Furthermore, on top of the network of public medical establishments available, the SUS also relies heavily on the private sector. Over half of the procedures carried out are carried out by private hospitals, who are then reimbursed by the state. Moreover, many of the SUS doctors also work in the private sector – similarly to in the United Kingdom where many NHS doctors also work in the private sector.
The problem with the SUS is therefore not the quality of the care itself, but the access to the care.
The limits of the Brazilian public healthcare system
- The medical and hospital infrastructures are often concentrated within urban areas and these are often insufficient in rural areas (60% of the hospitals are situates in the south or the south-east of the country).
- In the provincial cities, hospitals do not necessarily have all the necessary equipment or the specialised doctors to treat certain conditions.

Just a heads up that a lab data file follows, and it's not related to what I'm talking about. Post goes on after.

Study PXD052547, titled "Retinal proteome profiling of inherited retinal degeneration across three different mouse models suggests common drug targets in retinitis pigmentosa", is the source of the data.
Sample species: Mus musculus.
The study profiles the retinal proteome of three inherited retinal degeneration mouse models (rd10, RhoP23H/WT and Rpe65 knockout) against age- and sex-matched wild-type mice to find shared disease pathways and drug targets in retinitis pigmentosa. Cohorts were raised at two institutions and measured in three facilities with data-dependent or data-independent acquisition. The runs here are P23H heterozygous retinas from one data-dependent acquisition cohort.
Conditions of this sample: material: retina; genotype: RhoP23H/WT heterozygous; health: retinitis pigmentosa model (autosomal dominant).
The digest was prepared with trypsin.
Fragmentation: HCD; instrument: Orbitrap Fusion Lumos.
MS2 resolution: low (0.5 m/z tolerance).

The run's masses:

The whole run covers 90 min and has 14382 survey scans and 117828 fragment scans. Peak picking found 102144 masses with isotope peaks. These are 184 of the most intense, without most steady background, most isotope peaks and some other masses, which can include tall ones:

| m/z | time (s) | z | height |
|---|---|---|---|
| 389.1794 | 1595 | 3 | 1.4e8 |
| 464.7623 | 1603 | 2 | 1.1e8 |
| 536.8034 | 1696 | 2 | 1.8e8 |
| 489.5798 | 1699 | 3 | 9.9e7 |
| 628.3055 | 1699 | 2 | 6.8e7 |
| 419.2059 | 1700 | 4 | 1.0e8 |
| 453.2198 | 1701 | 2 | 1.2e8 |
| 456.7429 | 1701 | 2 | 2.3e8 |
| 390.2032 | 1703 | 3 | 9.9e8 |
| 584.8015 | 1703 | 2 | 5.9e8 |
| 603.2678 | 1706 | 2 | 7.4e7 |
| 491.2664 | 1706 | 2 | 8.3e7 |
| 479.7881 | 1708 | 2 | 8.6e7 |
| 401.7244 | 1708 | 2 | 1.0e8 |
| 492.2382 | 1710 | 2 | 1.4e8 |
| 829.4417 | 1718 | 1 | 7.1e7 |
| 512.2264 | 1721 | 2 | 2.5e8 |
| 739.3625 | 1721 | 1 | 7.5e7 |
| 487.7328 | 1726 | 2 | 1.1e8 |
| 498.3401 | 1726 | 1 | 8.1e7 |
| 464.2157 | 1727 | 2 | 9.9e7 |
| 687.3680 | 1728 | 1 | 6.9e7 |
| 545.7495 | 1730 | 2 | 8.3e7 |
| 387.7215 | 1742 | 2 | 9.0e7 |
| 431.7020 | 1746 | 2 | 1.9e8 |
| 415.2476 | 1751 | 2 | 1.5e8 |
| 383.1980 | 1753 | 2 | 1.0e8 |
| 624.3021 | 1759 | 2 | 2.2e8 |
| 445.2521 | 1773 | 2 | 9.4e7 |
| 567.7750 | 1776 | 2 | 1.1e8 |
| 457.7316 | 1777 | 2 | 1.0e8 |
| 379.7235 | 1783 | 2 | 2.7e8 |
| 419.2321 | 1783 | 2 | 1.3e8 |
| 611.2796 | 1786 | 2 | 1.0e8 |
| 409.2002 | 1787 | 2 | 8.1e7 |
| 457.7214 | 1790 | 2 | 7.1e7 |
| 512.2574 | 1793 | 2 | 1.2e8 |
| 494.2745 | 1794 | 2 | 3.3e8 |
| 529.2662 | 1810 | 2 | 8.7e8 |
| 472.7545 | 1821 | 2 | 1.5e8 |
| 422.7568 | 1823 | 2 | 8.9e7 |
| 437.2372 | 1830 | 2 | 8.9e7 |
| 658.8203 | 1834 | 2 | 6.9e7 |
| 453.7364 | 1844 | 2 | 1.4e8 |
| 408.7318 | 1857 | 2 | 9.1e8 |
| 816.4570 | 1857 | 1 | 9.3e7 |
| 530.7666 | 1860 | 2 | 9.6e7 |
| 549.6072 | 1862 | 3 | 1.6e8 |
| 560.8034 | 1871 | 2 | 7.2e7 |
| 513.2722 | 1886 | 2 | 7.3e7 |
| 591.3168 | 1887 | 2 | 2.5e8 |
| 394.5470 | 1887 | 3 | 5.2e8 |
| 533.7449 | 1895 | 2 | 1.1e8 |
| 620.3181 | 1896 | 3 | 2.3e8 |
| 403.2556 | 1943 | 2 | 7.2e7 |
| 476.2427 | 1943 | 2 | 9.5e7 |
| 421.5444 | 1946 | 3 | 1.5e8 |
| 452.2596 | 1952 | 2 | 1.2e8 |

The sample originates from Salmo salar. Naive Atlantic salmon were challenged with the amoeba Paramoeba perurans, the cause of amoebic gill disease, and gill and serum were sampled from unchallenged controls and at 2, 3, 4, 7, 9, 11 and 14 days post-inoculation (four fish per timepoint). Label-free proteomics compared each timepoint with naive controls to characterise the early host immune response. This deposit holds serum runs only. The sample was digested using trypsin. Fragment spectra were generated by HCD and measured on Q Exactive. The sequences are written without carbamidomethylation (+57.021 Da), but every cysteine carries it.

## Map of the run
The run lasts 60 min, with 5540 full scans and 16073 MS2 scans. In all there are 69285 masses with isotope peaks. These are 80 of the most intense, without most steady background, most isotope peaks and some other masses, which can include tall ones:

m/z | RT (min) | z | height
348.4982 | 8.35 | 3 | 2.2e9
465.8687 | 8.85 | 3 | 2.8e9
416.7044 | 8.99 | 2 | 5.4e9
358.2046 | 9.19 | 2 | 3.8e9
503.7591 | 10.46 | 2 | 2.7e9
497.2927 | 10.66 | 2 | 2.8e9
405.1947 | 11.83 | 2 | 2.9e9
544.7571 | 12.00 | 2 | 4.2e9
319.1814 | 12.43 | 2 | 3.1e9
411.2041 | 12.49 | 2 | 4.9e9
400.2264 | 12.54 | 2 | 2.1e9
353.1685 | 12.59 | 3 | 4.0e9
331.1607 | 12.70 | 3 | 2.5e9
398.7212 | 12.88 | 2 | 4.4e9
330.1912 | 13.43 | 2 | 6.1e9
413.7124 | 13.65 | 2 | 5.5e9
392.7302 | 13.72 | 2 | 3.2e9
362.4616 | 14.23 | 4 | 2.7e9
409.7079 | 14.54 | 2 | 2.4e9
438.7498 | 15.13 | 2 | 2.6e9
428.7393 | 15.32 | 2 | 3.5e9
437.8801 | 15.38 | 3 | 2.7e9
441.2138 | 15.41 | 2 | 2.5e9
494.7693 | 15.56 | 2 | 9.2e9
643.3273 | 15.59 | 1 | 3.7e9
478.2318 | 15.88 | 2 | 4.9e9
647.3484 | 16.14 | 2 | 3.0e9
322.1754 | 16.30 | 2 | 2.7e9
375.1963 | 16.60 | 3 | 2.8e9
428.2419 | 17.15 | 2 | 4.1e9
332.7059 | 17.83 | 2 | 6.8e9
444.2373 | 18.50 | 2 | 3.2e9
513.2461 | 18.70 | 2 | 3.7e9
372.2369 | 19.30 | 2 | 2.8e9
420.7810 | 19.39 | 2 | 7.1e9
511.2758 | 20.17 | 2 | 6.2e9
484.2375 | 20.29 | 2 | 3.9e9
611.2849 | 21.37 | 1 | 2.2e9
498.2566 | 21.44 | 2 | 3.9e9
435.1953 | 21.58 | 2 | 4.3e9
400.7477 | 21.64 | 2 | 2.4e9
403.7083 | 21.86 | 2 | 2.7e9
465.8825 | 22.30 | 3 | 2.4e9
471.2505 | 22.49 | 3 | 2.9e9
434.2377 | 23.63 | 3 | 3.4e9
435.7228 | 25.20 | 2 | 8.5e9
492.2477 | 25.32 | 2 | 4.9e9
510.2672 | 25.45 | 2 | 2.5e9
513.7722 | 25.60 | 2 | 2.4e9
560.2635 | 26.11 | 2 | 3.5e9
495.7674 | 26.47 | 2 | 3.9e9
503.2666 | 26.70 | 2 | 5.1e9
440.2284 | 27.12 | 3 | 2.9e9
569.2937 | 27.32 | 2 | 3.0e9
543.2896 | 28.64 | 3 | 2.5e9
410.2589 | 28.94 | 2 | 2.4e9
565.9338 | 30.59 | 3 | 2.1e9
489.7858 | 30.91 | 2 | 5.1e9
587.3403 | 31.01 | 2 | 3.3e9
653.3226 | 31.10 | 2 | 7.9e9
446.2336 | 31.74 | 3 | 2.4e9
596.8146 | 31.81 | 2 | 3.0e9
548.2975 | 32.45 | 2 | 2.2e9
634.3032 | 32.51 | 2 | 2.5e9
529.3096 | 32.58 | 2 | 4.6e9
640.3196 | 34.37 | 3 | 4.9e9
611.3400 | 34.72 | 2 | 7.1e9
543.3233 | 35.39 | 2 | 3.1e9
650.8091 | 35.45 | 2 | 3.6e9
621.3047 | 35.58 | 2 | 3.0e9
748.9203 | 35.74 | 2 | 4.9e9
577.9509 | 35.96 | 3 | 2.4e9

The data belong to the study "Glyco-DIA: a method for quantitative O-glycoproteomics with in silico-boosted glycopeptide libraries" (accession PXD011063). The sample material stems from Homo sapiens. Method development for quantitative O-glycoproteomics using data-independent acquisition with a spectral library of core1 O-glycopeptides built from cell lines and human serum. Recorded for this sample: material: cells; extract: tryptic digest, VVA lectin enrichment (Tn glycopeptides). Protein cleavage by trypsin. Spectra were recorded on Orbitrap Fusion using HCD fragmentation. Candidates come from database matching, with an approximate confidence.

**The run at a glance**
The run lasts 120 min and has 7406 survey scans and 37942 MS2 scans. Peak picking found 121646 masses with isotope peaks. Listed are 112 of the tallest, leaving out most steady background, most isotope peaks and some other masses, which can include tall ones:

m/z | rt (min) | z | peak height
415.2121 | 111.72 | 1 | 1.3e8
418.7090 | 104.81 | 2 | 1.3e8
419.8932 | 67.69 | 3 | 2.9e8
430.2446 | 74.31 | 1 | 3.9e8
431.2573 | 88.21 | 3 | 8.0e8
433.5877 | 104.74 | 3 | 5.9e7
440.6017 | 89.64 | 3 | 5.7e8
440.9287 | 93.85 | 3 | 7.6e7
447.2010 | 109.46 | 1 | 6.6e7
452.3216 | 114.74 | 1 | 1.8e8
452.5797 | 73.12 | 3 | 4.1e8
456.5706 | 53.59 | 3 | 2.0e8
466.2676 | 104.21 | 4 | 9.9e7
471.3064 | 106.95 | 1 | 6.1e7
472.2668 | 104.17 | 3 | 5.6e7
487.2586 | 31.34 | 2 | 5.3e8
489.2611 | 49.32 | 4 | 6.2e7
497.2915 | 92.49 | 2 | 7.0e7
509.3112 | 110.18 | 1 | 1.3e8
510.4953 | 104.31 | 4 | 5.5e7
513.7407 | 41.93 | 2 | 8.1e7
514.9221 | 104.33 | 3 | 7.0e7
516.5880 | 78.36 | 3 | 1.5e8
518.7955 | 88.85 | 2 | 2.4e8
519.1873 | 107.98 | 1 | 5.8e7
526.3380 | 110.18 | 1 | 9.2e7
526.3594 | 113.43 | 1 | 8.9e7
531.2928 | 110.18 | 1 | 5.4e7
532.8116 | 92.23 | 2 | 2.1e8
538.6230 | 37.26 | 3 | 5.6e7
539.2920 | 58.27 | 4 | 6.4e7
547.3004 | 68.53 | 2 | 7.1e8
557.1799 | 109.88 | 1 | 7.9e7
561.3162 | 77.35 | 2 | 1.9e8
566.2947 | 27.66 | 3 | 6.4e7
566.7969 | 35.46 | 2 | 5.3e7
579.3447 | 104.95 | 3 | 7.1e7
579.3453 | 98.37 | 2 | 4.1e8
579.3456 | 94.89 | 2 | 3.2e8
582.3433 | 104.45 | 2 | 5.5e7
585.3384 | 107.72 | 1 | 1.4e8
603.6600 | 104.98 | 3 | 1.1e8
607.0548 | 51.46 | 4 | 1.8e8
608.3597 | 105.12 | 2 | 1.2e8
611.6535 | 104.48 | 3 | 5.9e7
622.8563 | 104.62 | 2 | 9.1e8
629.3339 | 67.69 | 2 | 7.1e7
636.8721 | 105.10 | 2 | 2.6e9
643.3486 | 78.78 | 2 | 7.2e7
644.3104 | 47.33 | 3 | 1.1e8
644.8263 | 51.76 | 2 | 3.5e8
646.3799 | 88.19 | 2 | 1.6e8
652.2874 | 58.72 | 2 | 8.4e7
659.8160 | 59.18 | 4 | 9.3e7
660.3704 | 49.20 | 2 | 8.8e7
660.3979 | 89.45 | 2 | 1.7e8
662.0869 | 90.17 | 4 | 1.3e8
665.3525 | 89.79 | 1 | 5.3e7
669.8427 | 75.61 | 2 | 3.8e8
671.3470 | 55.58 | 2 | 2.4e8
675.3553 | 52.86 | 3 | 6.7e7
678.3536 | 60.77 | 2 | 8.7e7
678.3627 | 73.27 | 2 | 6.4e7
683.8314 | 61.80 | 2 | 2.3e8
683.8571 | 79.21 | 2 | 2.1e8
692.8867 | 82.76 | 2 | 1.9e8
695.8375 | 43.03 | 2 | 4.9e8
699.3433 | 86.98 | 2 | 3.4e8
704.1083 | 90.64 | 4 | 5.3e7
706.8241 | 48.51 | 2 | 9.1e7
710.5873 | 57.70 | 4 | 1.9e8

- The hospitals in the big cities have much more equipment and specialised consultants; however these hospitals are often over-subscribed as patients are sent there from all over the country to be treated. As such, waiting lists can be very long for certain treatments or for certain operations (many months, even up to two years).
- Some hospitals are understaffed or lack air-conditioning (which can be a major problem in a country as hot as Brazil).
Generally, the A&E system tends to be efficient. What can be a problem is access to the treatment for non-urgent conditions.
Due to the difficulties faced by the public healthcare system, the use of the private sector (In Brazil or abroad) has grown tremendously. Today, around 25% of the Brazilian population have private medical insurance. In comparison to other countries offering a public health service, with private medical insurance as an optional additional form of care, this figure is very high.
The private healthcare system